Brennan, K. (2013). Best of Both Worlds: Issues of Structure and Agency in Computational Creation, In and Out of School. Doctoral Dissertation, Massachusetts Institute of Technology.
I had the very good fortune to attend a fancy elementary school run on solid constructivist principles. In sixth grade I got to experience the “hard fun” of Sprite Logo. Similarly fortunate kids today are learning Logo’s great-grandchild, Scratch.
Karen Brennan’s doctoral dissertation looks at the ways people teach and learn Scratch, and asks how the study of programming can help or hinder kids’ agency in their own learning. Agency, in this sense, refers to your ability to define and pursue learning goals, so you can play a part in your self-development, adaptation, and self-renewal. This is interesting to me, because every single argument Brennan makes about the teaching of programming applies equally well to the teaching of music.
Alex Ruthmann, in a blog post discussing music-making with the educational multimedia programming environment Scratch, has this to say:
What’s NOT easy in Scratch for most kids is making meaningful music with a series of “play note”, “rest for”, and “play drum” blocks. These blocks provide access to music at the phoneme rather than morpheme levels of sound. Or, as Jeanne Bamberger puts it, at the smallest musical representations (individual notes, rests, and rhythms) rather than the simplest musical representations (motives, phrases, sequences) from the perspective of children’s musical cognition. To borrow a metaphor from chemistry, yet another comparison would be the atomic/elemental vs. molecular levels of music.
To work at the individual note, rest, and rhythms levels requires quite a lot of musical understanding and fluency. It can often be hard to “start at the very beginning.” One needs to understand and be able to dictate proportional rhythm, as well as to divine musical metadimensions by ear such as key, scale, and meter. Additionally, one needs to be fluent in chromatic divisions of the octave, and that in MIDI “middle C” = the note value 60. In computer science parlance, one could describe the musical blocks included with Scratch as “low level” requiring a lot of prior knowledge and understanding with which to work.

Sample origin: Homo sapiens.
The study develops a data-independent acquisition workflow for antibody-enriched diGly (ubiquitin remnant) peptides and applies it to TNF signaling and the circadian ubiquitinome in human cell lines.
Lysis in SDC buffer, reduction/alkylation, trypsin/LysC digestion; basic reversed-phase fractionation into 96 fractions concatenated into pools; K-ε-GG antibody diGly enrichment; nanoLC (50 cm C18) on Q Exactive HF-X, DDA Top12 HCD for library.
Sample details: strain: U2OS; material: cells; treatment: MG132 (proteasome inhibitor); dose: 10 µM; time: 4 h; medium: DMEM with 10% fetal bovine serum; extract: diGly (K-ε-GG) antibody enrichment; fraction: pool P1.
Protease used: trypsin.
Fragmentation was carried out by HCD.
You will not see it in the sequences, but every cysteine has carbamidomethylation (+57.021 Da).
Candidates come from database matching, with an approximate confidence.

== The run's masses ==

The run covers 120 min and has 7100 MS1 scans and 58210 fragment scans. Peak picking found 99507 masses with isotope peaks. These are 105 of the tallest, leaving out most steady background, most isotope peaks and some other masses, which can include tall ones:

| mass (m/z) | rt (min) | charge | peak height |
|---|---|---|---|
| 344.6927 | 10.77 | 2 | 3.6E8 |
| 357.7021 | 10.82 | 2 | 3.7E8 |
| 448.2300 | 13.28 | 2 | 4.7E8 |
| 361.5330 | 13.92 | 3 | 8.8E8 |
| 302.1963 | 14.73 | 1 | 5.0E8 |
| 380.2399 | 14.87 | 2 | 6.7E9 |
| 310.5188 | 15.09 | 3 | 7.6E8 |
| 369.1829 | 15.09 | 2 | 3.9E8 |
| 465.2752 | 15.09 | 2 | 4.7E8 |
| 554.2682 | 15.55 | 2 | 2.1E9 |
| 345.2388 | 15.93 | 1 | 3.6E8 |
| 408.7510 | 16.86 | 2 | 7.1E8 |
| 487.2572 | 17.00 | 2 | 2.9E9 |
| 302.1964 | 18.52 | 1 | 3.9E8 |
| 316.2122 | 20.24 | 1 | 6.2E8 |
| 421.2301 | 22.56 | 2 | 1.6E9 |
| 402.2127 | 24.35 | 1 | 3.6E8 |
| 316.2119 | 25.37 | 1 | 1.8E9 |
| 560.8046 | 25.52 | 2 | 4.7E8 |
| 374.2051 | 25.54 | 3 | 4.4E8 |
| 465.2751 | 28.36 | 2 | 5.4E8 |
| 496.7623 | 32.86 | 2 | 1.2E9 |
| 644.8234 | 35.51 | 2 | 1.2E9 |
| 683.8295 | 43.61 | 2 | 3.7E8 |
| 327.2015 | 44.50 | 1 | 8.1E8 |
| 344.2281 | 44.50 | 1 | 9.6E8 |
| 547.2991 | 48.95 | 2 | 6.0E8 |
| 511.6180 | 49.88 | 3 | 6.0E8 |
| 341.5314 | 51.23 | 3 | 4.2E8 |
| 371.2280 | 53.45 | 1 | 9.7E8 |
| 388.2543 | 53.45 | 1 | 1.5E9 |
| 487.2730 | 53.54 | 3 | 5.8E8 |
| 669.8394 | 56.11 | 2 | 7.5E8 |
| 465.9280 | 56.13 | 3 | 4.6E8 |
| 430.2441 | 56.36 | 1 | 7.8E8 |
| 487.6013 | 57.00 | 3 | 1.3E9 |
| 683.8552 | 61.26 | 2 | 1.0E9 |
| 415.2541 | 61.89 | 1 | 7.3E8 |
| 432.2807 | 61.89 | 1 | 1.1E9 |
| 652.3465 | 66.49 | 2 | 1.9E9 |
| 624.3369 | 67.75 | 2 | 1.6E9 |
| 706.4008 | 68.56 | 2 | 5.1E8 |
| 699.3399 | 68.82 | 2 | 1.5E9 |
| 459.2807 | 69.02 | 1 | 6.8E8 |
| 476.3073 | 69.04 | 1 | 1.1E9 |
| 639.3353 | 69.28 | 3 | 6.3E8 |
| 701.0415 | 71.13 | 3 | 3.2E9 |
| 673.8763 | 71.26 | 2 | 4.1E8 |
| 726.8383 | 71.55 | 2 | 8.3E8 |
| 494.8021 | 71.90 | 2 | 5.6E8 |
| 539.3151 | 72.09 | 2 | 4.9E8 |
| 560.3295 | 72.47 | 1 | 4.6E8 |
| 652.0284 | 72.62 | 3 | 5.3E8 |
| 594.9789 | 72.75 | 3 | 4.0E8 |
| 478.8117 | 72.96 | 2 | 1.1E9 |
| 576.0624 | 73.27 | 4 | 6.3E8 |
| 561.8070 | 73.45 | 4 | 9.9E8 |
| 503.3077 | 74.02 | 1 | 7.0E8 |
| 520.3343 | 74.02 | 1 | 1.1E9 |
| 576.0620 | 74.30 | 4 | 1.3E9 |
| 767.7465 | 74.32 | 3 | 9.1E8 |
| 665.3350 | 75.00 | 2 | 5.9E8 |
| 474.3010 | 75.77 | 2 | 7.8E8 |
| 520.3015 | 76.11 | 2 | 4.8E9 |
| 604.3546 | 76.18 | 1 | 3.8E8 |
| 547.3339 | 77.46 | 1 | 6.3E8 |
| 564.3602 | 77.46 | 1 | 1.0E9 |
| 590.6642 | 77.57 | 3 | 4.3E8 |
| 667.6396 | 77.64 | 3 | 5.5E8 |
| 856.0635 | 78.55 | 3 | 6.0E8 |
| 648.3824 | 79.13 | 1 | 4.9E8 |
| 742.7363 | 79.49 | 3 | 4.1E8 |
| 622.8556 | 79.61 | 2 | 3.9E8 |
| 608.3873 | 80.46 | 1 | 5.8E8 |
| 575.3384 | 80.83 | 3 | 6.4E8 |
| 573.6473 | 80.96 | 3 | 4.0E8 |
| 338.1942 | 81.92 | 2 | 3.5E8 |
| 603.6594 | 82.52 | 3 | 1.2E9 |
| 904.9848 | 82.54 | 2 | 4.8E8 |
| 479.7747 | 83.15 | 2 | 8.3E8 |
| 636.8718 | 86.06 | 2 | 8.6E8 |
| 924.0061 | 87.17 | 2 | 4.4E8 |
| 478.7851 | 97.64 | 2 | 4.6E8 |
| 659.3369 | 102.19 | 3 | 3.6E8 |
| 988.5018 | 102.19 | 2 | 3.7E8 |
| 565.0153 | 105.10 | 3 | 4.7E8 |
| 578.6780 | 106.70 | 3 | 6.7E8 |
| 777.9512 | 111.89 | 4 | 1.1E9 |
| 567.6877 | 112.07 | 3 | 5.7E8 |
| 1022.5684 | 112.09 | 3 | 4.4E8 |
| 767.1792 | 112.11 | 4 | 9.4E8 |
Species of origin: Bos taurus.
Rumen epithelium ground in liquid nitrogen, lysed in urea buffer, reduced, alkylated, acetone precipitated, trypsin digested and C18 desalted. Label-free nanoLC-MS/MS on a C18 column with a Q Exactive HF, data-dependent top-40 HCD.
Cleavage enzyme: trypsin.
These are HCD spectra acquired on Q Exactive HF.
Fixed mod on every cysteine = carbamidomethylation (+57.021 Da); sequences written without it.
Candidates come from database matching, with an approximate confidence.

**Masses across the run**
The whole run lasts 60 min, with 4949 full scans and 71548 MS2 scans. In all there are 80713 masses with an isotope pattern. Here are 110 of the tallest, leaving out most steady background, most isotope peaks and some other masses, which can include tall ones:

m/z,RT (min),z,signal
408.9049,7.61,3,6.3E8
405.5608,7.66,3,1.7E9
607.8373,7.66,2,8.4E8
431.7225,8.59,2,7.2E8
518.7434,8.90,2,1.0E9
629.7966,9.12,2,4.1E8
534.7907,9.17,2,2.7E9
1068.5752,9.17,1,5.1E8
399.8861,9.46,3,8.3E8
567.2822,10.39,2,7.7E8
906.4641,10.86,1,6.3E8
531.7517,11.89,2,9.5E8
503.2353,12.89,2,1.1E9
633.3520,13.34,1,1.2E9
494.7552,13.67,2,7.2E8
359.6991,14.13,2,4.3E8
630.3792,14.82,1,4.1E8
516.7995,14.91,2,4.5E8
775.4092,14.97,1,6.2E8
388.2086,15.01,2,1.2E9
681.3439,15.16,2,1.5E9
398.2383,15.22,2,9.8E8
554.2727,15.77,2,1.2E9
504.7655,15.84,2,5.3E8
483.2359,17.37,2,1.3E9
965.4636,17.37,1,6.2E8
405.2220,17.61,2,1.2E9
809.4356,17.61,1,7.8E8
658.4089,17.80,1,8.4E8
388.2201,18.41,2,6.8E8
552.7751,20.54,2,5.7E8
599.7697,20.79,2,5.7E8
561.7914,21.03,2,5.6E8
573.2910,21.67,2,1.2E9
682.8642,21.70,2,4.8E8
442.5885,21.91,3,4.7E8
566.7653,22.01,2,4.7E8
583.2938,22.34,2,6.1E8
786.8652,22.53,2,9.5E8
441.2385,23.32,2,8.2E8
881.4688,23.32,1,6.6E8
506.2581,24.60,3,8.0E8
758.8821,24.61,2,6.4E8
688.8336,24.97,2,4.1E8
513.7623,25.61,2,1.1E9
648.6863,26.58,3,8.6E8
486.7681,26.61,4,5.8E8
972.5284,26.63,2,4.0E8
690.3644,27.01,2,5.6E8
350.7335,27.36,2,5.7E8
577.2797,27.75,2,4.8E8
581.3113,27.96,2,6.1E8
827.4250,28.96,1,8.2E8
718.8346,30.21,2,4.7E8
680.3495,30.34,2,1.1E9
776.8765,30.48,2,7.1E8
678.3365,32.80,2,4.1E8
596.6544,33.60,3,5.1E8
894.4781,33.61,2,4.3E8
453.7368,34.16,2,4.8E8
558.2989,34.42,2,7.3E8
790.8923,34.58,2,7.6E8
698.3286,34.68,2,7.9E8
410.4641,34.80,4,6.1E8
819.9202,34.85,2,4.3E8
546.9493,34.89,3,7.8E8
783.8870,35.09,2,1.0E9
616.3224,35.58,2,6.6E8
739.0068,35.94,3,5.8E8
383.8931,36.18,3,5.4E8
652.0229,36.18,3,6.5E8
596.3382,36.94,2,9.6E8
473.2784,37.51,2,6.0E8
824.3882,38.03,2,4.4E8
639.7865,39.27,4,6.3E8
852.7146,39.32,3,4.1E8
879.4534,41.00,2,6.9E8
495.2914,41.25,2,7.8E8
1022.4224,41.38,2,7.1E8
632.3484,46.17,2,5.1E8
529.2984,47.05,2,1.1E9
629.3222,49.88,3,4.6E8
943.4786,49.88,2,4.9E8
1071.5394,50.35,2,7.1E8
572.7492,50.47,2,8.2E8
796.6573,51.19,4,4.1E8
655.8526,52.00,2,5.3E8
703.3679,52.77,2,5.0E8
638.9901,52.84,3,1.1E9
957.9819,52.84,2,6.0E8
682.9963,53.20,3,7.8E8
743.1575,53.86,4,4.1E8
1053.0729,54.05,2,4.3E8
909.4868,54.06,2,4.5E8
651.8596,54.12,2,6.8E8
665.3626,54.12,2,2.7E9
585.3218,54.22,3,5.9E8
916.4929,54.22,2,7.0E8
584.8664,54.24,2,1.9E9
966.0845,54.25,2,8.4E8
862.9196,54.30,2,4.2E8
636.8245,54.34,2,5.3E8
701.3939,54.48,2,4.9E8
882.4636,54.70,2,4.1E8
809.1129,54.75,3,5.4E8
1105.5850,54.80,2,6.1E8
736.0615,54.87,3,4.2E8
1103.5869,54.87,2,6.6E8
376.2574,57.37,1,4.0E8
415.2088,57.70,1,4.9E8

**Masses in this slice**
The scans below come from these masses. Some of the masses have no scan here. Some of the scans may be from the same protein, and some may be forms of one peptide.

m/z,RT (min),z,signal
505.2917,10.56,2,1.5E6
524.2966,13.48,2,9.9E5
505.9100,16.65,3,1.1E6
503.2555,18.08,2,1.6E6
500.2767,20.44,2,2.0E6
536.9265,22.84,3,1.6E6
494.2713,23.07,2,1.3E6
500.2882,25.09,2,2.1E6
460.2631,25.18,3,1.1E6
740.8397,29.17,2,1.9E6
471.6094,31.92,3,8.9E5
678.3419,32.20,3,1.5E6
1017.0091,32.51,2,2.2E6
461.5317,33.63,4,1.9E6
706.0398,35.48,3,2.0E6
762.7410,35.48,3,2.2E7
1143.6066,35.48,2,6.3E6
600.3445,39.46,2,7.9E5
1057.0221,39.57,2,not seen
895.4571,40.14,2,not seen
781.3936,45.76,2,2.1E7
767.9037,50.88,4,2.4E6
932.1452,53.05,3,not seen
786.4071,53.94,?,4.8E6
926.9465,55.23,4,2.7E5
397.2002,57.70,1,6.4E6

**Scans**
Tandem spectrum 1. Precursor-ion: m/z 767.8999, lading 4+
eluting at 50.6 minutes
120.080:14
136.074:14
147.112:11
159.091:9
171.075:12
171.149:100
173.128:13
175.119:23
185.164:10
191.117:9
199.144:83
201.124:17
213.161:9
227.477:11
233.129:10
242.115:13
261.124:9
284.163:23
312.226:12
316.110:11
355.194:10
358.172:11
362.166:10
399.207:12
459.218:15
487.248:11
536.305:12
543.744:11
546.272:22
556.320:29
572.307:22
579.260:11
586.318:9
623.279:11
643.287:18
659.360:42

For those of you curious about what I’m up to in grad school, this is the big thing. Pardon the stilted language, but, you know, academia. See the slideshow!
Update: I now have a functioning prototype of my app. If you’d like to try it, get in touch.
The Drum Loop: a Self-Guided Tutorial System for Programming Dance Rhythms
Dance music production software has never been more accessible. However, even “beginner-oriented” programs like Apple’s Garageband presume significant musical knowledge. Would-be dance producers who have access to formal music education are ill served by Eurocentric teaching methods and curricula. By and large, those wishing to learn drum programming are largely left to their own devices. This is unfortunate, because learning how to create beats does not only benefit electronic dance musicians. The ability to actively create and alter rhythms and to match their visual notation with the resulting sounds in real time sharpens the rhythmic abilities of any musician.
Alan Blackwell and Nick Collins. The Programming Language as a Musical Instrument. In P. Romero, J. Good, E. Acosta Chaparro & S. Bryant (Eds). Proc. PPIG 17, pp. 120-130.
Any musician who wants to be competent with digital production tools has to take on qualities of a programmer. Music notation is itself a “programming language” for human musicians, complete with loops and subroutines. Electronic music collapses composition, performance and recording into the same act.